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Australia’s cyber security strategy bearing fruit

The national blueprint has been a catalyst for improvements in cyber security across the country, but its long-term impact remains to be seen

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Australia’s Cyber Security Strategy, aimed at protecting citizens, companies and critical infrastructure, has made significant headway over the past year, but the jury is still out on its long-term impact.

Backed by A$230m (US$173m) of funding over four years, the strategy, which was first announced in April 2016, has had several achievements under its belt.

Besides the appointment of senior experts such as Dan Tehan, the minister assisting the prime minister for cyber security. and Alastair MacGibbon, the first special adviser to the prime minister on cyber security, it has also underpinned efforts to develop a robust cyber security industry.

These include education and training programmes to bolster the nation’s cyber skills, as well as initiatives to improve the cyber security posture of Australia’s biggest firms.

In November 2016, the Australian Stock Exchange and the Australian Securities and Investment Commission invited the 100 largest listed companies to undergo a cyber health check intended to provide a benchmark for cyber security awareness, capability and preparedness.

Some 76 companies participated. Four out of five expected cyber security issues to worsen, yet only 45% were very confident of their ability to detect, respond and manage a cyber intrusion. Just under a third assess their cyber security culture every year.

More recently in April 2017, the Australian Cyber Security Centre (ACSC) warned that managed service providers had been targeted in a global cyber espionage campaign since at least mid-2016, and that it was working with international peer agencies to assess the impact and risk to Australian organisations.

Over in the public sector, the Joint Committee of Public Accounts and Audit in April 2017 announced an inquiry into cyber security compliance at several federal government agencies that reportedly took flawed approaches to cyber security in recent audits.

Room for improvement

Clearly, there has been a significant amount of activity during the past 12 months, but experts say there is still room for improvement.

“The same problems with cyber crime are still there,” says Professor Jill Slay, a director of the ACSC. “I don’t know if [the Cyber Security Strategy] is doing more than raising the base level of defence, but that is a good thing to do.”

Brian Fletcher, Symantec’s director of government affairs in Asia-Pacific, Japan and Korea, believes the strategy has elevated discussions on cyber security beyond IT, to senior management and boardrooms, but it is still too early to tell if it will be successful in the longer term.

Nick Savvides, a Symantec security expert, notes that while the strategy has recognised that industry, government and companies all need respond to cyber security threats, it remains to be seen if there will be tangible results outside the government sector.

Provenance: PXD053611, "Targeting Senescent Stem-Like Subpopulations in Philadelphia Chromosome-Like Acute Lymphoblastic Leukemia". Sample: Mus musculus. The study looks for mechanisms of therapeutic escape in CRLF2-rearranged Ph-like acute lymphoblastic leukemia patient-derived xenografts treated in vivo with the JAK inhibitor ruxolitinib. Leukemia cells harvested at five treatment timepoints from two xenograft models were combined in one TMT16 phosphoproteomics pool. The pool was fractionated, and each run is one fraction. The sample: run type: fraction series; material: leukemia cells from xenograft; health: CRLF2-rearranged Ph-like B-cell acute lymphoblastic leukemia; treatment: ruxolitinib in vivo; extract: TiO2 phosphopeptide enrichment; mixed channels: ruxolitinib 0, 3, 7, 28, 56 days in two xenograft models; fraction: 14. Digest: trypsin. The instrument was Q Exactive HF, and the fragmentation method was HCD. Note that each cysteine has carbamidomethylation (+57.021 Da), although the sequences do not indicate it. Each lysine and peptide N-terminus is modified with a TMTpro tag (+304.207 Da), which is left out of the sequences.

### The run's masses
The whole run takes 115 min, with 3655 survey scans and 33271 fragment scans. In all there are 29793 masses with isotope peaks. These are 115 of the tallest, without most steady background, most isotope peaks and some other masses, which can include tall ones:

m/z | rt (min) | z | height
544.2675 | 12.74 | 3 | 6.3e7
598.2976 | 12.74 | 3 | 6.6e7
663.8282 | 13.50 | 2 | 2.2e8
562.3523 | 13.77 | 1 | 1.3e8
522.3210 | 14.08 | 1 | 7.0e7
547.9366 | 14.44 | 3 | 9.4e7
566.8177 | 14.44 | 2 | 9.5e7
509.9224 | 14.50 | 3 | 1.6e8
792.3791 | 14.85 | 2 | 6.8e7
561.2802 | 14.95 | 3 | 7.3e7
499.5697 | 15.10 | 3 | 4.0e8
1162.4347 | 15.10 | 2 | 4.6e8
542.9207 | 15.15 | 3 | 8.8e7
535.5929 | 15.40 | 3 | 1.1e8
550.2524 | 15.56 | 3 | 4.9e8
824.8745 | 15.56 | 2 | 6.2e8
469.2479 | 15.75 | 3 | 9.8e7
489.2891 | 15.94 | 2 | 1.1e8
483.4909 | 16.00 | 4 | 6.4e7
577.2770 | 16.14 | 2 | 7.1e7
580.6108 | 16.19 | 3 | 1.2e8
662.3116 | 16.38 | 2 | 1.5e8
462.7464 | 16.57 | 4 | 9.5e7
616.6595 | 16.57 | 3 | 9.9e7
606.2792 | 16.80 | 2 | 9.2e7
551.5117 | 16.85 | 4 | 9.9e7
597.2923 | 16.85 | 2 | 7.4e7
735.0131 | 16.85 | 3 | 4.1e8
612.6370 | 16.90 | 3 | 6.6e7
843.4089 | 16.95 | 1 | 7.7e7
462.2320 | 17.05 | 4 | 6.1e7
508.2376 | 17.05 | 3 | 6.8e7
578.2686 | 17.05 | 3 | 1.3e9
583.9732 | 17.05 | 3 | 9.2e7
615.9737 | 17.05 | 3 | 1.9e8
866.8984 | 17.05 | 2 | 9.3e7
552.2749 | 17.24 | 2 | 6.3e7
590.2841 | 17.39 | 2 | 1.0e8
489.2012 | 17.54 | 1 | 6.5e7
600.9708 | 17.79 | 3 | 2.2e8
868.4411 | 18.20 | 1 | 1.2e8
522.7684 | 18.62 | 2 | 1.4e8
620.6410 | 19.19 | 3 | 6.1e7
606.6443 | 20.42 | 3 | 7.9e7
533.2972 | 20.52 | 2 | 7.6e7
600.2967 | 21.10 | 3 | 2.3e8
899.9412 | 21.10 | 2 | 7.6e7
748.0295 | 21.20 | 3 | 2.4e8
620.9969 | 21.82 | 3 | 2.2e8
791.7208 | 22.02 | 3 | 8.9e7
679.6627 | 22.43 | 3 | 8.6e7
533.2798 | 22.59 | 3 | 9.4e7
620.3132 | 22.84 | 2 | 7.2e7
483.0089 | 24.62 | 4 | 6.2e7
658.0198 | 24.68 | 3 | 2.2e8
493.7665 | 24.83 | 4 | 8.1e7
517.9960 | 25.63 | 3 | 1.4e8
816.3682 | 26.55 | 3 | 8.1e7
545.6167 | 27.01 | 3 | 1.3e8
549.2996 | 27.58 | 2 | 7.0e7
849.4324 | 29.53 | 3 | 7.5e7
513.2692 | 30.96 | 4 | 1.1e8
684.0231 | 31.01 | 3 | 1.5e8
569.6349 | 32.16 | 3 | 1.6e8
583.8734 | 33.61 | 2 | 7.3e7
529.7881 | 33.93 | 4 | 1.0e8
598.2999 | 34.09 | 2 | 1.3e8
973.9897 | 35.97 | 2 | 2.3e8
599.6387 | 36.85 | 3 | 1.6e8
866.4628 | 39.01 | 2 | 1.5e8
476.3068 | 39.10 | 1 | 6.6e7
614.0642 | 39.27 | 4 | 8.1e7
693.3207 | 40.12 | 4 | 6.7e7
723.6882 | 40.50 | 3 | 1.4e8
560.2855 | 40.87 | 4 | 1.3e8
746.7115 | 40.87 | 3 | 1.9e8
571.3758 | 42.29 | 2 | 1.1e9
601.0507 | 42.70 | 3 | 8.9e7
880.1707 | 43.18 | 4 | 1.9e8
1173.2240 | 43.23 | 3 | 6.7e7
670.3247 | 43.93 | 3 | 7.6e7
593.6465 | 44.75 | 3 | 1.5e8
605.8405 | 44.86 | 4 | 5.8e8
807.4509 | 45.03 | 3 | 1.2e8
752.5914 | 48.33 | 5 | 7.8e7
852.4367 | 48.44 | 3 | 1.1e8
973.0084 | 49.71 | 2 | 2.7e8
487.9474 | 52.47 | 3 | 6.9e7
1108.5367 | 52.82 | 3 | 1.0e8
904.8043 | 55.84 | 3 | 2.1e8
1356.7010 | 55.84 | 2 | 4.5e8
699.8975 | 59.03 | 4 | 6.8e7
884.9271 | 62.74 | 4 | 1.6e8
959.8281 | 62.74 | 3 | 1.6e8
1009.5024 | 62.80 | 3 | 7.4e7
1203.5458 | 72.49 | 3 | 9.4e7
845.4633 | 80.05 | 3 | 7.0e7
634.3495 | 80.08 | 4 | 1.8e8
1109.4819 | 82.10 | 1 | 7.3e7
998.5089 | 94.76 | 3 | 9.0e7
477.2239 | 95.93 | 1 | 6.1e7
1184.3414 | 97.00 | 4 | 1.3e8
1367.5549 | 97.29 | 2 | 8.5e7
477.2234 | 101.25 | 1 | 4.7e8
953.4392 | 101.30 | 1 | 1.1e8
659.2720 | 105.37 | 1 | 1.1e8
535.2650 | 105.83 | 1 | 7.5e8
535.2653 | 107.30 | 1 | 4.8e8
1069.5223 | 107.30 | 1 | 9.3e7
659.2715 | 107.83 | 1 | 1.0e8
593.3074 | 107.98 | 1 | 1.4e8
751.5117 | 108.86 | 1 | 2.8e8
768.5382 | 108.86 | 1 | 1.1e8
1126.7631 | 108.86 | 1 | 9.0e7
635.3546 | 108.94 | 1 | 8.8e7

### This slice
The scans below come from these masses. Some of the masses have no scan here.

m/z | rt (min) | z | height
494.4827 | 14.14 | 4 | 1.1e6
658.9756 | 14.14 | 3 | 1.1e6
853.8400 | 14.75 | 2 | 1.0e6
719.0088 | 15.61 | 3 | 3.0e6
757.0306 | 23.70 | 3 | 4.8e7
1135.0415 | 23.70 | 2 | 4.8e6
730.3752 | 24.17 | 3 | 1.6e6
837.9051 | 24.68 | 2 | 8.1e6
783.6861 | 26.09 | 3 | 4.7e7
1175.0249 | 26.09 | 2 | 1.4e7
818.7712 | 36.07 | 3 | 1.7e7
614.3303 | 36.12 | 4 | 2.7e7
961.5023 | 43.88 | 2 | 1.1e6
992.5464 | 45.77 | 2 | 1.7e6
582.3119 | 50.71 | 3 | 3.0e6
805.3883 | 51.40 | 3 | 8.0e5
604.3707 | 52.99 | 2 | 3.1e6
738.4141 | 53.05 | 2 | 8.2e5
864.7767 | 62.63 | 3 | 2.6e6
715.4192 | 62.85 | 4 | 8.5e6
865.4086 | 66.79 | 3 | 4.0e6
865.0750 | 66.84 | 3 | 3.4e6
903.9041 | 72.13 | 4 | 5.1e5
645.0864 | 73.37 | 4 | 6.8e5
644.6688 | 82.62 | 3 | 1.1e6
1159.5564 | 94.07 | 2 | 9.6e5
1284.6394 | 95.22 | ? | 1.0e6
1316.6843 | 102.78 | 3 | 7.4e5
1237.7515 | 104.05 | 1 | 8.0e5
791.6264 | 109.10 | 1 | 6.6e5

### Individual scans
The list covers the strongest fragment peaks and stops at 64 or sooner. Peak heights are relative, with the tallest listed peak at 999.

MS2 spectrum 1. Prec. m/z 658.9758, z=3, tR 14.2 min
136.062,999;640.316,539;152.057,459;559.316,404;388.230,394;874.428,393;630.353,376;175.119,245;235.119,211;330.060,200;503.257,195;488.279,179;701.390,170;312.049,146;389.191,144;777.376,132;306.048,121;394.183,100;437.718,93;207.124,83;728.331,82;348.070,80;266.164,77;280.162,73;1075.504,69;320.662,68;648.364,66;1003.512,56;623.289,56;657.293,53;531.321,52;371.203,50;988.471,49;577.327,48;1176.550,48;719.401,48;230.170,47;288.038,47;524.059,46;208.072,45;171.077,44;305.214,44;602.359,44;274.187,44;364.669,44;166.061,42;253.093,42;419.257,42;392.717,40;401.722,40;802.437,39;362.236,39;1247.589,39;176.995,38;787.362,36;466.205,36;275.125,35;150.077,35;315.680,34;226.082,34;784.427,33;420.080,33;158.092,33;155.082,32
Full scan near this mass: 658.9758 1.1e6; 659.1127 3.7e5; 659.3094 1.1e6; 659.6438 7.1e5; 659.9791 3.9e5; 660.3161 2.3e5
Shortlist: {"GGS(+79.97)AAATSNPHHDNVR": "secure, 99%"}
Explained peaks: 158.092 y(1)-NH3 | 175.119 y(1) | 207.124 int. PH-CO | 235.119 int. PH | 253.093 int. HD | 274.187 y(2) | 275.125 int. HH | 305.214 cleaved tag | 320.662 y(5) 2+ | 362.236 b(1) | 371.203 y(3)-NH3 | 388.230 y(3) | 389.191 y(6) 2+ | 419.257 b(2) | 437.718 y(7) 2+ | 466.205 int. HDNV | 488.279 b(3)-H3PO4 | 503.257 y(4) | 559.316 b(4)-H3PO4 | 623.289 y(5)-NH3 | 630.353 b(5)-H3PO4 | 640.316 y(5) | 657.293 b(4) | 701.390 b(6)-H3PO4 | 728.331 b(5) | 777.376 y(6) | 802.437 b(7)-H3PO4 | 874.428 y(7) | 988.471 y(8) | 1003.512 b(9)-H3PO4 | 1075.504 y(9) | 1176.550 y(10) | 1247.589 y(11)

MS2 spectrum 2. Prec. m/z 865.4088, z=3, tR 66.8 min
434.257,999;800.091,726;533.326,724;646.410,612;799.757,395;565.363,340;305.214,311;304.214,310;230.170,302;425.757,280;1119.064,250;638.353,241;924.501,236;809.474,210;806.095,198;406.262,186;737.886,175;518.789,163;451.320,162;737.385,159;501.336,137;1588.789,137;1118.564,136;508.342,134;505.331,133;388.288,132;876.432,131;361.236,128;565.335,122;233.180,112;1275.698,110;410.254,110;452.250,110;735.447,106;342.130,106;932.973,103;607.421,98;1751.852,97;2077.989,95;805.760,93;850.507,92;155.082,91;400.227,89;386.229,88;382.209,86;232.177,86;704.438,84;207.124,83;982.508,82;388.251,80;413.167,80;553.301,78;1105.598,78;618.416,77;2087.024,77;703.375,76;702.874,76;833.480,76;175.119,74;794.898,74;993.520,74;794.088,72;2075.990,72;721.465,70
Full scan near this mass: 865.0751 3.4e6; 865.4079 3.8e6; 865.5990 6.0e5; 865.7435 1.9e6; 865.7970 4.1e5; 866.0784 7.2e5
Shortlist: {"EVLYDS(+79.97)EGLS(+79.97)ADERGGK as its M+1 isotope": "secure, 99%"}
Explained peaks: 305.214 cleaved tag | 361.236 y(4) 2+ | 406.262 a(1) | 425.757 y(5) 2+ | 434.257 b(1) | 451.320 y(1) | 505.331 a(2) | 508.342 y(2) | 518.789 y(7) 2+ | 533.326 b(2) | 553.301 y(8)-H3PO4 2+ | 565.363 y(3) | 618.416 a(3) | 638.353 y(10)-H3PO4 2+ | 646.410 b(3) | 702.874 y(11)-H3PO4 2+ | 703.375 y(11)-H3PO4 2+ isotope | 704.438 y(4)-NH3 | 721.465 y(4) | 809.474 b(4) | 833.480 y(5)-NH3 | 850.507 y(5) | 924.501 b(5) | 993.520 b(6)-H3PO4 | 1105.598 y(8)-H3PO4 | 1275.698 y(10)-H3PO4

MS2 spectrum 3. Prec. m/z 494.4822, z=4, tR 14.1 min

“This is a complicated area and the question is how to co-ordinate interaction between the government, corporations and other parties,” Savvides says. “There will be a long tail before the results flow through.”

Catalyst for change

To be sure, the government, in its one-year review of the Cyber Security Strategy, has outlined the major challenges that organisations still face – even as it declares that the strategy has been a catalyst for change.

Slay, who worries that the strategy is still underfunded, agrees, acknowledging that “there is movement where there was none before”, including evidence of improvements in cyber security.

According to ACSC’s first cyber security survey, 90% of all organisations surveyed – public and private – faced some form of cyber attacks during the 2015-16 financial year.

The good news is awareness of cyber security issues and the need for response is also on the rise. Some 71% of organisations said they had a cyber security incident response plan in 2016, up from 60% in the previous year.

Although the survey’s sample size of 113 organisations is relatively modest, the ACSC says the respondents represent Australia’s major public and private sector bodies.

One important trend highlighted in the survey report was that organisations considered more cyber resilient were those that had engaged their board members or senior management on cyber security.

Indeed, Aidan Tudehope, managing director of IT services company Macquarie Government, says awareness of cyber security in Australia’s boardrooms has “exploded” since the launch of the strategy a year ago.

“The growing understanding that cyber security is a risk – and responsibility – that must be understood and owned by senior management teams of businesses has been perhaps the most important step forward in the past year,” he says.

Bill Taylor, vice-president of LogRhythm in Asia-Pacific and Japan, applauds the leadership position that the Australian government has taken on cyber security.

However, as more of Australia’s metropolises become smart cities, he notes the need for that security focus to be replicated at other levels of government – lest a smart city becomes the nation’s weakest link.

“Modern technology can be used to establish a city-wide nervous system that allows citizens and public sector bodies to share data, knowledge and responsibilities,” Taylor says.

“The result will be more open, connected smart cities, with citizens who are much better equipped to face the challenges and opportunities of the future. However, that modern technology needs to be underpinned by resilient security.”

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